S. hortensis essential oil has been shown to be antibacterial in a periodontal setting, but only in higher dosages. [8]

Antifungal

In vitro testing of S. hortensis against Aspergillus flavus showed that this oil had favourable antifungal activity, and could be used as an “eco-friendly” fungicide [9]. Another study found this oil inhibited aflatoxins B1 (AFB1) and G1 (AFG1) produced by an Aspergillus strain [4].

Antioxidant activity

S. hortensis  oil inhibited oxidative damage in animal lymphocytes produced by hydrogen peroxide. [10]

Antinociceptive activity

S. hortensis essential oil was used in an animal model against inflammation and pain.  The results showed that the oil possessed antinociceptive and anti-inflammatory effects in induced injuries in mice. [11]

Spasmolytic activity

S. hortensis essential oil was shown to have antidiarrheal activity in mice with castor oil induced diarrhea. In addition, antispasmodic properties in rat isolated ileum were also recorded during this study indicating a potential use as an antispasmodic in gastrointestinal disorders. [12]

Toxicity

No documentation.

Clinical Data

No documentation.

Dosage

No documentation.

Poisonous Management

No documentation.

Line drawing

No documentation.

References

  1. The Plant List. Ver1.1. Satureja hortensis L. [homepage on the Internet]. c2013 [updated 2012 Mar 23; cited 2016 May 11]. Available from: http://www.theplantlist.org/tpl1.1/record/kew-185680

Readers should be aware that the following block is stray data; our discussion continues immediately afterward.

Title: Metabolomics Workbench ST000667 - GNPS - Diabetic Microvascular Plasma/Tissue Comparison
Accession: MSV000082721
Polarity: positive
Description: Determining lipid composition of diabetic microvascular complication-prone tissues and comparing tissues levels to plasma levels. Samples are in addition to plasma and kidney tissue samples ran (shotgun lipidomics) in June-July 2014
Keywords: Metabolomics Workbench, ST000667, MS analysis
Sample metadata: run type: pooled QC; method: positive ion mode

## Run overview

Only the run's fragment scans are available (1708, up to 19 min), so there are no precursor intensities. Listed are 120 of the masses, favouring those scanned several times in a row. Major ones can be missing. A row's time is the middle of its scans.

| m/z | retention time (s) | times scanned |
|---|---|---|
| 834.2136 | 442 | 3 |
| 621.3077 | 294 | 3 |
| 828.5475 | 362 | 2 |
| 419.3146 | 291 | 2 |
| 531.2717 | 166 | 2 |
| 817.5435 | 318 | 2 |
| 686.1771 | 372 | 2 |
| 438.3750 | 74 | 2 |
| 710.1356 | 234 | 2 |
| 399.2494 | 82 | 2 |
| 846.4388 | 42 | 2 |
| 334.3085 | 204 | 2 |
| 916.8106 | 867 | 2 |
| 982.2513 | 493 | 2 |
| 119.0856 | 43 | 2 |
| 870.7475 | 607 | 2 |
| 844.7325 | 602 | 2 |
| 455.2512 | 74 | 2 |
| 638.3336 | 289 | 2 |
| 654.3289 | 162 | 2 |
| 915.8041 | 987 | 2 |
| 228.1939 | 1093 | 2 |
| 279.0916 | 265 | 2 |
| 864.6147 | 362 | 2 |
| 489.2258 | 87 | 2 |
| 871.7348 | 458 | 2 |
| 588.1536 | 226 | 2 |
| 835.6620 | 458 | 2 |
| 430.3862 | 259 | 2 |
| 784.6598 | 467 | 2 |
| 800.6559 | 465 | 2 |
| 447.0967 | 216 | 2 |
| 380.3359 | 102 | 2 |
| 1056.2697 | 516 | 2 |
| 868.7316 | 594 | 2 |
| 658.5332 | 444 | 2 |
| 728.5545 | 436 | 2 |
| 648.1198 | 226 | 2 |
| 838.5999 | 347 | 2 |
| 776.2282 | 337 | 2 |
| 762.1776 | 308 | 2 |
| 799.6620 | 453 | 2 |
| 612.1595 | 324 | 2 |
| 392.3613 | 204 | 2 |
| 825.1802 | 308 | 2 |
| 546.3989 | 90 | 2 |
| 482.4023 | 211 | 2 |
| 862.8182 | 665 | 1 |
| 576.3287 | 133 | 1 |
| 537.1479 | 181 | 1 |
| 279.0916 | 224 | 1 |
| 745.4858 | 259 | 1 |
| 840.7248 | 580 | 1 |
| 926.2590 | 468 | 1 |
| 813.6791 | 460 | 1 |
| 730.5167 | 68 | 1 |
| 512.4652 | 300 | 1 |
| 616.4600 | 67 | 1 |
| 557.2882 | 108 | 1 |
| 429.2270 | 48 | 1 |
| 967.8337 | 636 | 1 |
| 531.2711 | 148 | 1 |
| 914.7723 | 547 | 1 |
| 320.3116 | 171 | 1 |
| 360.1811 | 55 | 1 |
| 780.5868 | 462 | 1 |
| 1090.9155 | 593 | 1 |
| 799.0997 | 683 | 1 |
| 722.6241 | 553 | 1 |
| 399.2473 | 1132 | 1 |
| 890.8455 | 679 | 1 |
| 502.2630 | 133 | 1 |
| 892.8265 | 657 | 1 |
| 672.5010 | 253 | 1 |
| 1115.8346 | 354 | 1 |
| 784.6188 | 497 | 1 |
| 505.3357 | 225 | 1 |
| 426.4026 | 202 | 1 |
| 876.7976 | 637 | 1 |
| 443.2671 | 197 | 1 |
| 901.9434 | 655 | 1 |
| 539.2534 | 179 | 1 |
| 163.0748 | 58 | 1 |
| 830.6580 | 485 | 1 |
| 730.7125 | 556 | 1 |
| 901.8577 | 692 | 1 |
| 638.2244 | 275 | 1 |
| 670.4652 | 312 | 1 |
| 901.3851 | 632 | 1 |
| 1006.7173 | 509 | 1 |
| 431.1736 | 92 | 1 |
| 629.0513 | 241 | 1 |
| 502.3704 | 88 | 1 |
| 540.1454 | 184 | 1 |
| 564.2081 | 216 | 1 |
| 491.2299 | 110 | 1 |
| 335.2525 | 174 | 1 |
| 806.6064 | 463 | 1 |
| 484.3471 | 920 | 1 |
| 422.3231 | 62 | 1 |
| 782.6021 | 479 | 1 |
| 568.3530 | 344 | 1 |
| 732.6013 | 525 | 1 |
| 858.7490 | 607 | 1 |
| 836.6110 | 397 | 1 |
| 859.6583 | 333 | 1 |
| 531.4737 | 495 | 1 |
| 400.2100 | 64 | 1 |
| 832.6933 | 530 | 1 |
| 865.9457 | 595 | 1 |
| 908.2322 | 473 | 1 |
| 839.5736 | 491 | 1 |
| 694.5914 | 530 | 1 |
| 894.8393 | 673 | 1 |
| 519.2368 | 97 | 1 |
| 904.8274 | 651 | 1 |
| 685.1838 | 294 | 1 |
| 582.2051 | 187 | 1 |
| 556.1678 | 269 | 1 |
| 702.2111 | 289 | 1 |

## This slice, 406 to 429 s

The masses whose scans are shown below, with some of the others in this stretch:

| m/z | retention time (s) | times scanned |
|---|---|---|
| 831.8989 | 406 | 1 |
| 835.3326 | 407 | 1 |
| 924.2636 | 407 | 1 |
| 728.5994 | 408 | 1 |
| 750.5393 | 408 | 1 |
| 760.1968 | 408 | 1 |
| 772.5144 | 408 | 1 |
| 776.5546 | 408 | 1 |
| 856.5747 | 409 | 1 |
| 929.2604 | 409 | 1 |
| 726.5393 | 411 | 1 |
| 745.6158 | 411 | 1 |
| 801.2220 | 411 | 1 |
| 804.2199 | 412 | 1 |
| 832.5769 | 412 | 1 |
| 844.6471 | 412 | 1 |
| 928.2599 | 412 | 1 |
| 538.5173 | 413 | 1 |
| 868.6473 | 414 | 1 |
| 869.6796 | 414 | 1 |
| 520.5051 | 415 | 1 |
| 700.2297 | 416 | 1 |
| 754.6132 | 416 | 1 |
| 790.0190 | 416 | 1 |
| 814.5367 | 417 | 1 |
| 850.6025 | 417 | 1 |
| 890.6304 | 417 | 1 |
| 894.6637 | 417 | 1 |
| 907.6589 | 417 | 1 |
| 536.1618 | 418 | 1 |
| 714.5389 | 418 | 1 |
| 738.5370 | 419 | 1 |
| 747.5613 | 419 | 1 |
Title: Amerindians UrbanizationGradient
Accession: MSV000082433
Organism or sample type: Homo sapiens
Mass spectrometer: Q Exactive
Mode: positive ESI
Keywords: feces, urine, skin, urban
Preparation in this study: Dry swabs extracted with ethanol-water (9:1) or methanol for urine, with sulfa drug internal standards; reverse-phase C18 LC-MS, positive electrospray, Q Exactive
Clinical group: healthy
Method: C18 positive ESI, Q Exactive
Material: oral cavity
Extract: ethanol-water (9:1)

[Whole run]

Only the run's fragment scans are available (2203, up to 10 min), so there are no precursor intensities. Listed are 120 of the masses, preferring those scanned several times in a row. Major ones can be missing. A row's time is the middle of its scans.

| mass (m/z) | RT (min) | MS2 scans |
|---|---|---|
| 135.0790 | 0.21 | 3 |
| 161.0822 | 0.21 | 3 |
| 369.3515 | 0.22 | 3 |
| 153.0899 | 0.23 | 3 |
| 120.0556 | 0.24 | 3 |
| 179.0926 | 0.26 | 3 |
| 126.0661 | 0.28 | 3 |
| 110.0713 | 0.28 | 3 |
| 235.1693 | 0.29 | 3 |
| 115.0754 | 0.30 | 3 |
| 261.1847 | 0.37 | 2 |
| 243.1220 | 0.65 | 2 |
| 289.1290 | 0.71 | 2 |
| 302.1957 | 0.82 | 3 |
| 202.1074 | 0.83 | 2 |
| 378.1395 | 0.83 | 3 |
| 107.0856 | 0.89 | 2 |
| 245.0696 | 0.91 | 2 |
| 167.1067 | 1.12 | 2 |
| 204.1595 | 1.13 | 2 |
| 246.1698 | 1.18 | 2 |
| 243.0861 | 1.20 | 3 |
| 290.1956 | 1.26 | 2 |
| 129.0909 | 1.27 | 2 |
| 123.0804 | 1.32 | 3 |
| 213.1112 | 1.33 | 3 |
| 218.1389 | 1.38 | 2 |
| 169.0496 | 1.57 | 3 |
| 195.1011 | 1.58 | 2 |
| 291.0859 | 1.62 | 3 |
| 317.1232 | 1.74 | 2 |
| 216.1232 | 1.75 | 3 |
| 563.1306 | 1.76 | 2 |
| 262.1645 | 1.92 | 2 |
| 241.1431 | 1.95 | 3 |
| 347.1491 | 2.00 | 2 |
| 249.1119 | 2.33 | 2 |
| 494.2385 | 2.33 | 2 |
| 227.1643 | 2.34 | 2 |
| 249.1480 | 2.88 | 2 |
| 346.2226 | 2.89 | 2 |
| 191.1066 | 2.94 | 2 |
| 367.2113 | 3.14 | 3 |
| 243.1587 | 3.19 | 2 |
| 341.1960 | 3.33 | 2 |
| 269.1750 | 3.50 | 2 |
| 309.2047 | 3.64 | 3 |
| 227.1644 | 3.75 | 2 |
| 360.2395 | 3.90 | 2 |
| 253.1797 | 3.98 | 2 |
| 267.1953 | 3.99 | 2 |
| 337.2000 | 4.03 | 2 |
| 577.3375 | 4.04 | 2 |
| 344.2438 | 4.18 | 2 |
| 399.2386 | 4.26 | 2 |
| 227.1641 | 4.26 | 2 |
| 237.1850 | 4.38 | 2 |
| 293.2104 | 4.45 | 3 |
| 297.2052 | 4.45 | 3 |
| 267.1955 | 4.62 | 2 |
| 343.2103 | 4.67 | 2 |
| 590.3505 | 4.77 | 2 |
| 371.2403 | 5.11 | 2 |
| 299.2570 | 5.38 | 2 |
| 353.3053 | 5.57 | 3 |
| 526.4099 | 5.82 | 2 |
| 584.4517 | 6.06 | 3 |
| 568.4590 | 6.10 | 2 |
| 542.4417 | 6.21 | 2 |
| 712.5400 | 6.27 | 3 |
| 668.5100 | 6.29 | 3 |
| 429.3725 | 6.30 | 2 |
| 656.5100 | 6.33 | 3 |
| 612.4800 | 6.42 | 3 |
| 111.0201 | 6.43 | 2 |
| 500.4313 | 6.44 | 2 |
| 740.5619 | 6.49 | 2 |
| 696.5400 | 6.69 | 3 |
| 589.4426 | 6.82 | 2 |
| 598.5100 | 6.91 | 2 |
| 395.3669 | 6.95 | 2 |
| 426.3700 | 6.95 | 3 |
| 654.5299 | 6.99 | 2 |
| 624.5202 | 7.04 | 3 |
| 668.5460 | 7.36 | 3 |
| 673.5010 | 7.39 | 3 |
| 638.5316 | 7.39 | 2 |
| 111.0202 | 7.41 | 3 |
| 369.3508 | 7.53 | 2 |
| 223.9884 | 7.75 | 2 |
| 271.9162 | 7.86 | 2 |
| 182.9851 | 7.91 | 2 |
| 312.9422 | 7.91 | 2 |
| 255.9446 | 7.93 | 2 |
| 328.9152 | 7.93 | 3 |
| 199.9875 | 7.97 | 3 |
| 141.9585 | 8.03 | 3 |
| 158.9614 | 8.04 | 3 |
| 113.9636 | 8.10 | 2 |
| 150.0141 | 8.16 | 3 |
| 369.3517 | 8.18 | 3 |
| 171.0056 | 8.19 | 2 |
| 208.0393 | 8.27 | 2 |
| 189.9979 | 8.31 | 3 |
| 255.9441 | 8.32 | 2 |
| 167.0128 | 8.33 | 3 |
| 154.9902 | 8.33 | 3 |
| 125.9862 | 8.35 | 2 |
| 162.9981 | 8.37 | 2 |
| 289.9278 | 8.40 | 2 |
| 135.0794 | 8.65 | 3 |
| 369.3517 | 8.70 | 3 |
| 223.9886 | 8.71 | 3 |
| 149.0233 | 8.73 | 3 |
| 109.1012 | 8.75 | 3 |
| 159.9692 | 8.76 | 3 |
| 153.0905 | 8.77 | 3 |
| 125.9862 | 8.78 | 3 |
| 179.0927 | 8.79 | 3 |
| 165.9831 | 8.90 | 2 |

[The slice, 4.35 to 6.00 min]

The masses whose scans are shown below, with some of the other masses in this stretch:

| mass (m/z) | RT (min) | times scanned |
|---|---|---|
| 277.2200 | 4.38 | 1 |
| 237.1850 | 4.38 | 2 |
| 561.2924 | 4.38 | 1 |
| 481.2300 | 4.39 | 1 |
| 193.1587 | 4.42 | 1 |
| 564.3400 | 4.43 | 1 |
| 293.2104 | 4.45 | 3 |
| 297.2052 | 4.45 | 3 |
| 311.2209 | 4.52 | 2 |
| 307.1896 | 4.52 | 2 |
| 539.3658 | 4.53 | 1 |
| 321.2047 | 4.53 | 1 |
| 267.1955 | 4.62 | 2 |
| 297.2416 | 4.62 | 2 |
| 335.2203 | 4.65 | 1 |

2. Peter KV, editor. Handbook of herbs and spices. Volume 2. Cambridge: Woodhead Publishing Limited, 2004; p. 91-92
  3. Huyen DD, Brink M. Satureja hortensis L. In: de Guzman CC, Siemonsma JS, editors. Plant Resources of South-East Asia No. 13: Spices. Leiden, Netherlands: Backhuys Publisher, 1999; p. 200-204
  4. Razzaghi-Abyaneh M. Inhibitory effects of Satureja hortensis L. essential oil on growth and aflatoxin production by Aspergillus parasiticus. Int J Food Microbiol. 2008;123(3):228-233.
  5. Lampronti I, Saab AM, Gambari R. Antiproliferative activity of essential oils derived from plants belonging to the Magnoliophyta division. Int J Oncol. 2006;29(4):989-995.
  6. Güllüce M, Sökmen M, Daferera D, et al. In vitro antibacterial, antifungal and antioxidant activities of the essential oil and methanol extracts of herbal parts and callus cultures of Satureja hortensis L. J Agric Food Chem. 2003;51(14):3958-3965.
  7. Lis-Balchan M. Aromatherapy science: A guide for healthcare professionals. London: Pharmaceutical Press; 2006.
  8. Gursoy UK, Gursoy M, Gursoy OV, Cakmakci L, Könönen E, Uitto VJ. Anti-biofilm properties of Satureja hortensis L. essential oil against periodontal pathogens. Anaerobe. 2009;15(4):164-167.
  9. Dikbas N, Kotan R, Dadasoglu F, Sahin F. Control of Aspergillus flavus with essential oil and methanol extract of Satureja hortensis. Int J Food Microbiol. 2008;124(2):179-182.
  10. Mosaffa F, Behravan J, Karimi G, Iranshahi M. Antigenotoxic effects of Satureja hortensis L. on rat lymphocytes exposed to oxidative stress. Arch Pharm Res. 2006;29(2):159-164.
  11. Hajhashemi V, Ghannadi A, Pezeshkian SK. Antinociceptive and anti-inflammatory effects of Satureja hortensis L. extracts and essential oil. J Ethnopharmacol. 2002;82(2-3):83-87.
  12. Hajhashemi V, Sadraei H, Ghannadi AR, Mohseni M. Antispasmodic and anti-diarrhoeal effect of Satureja hortensis L. essential oil. J Ethnopharmacol. 2000;71(1-2):187-192.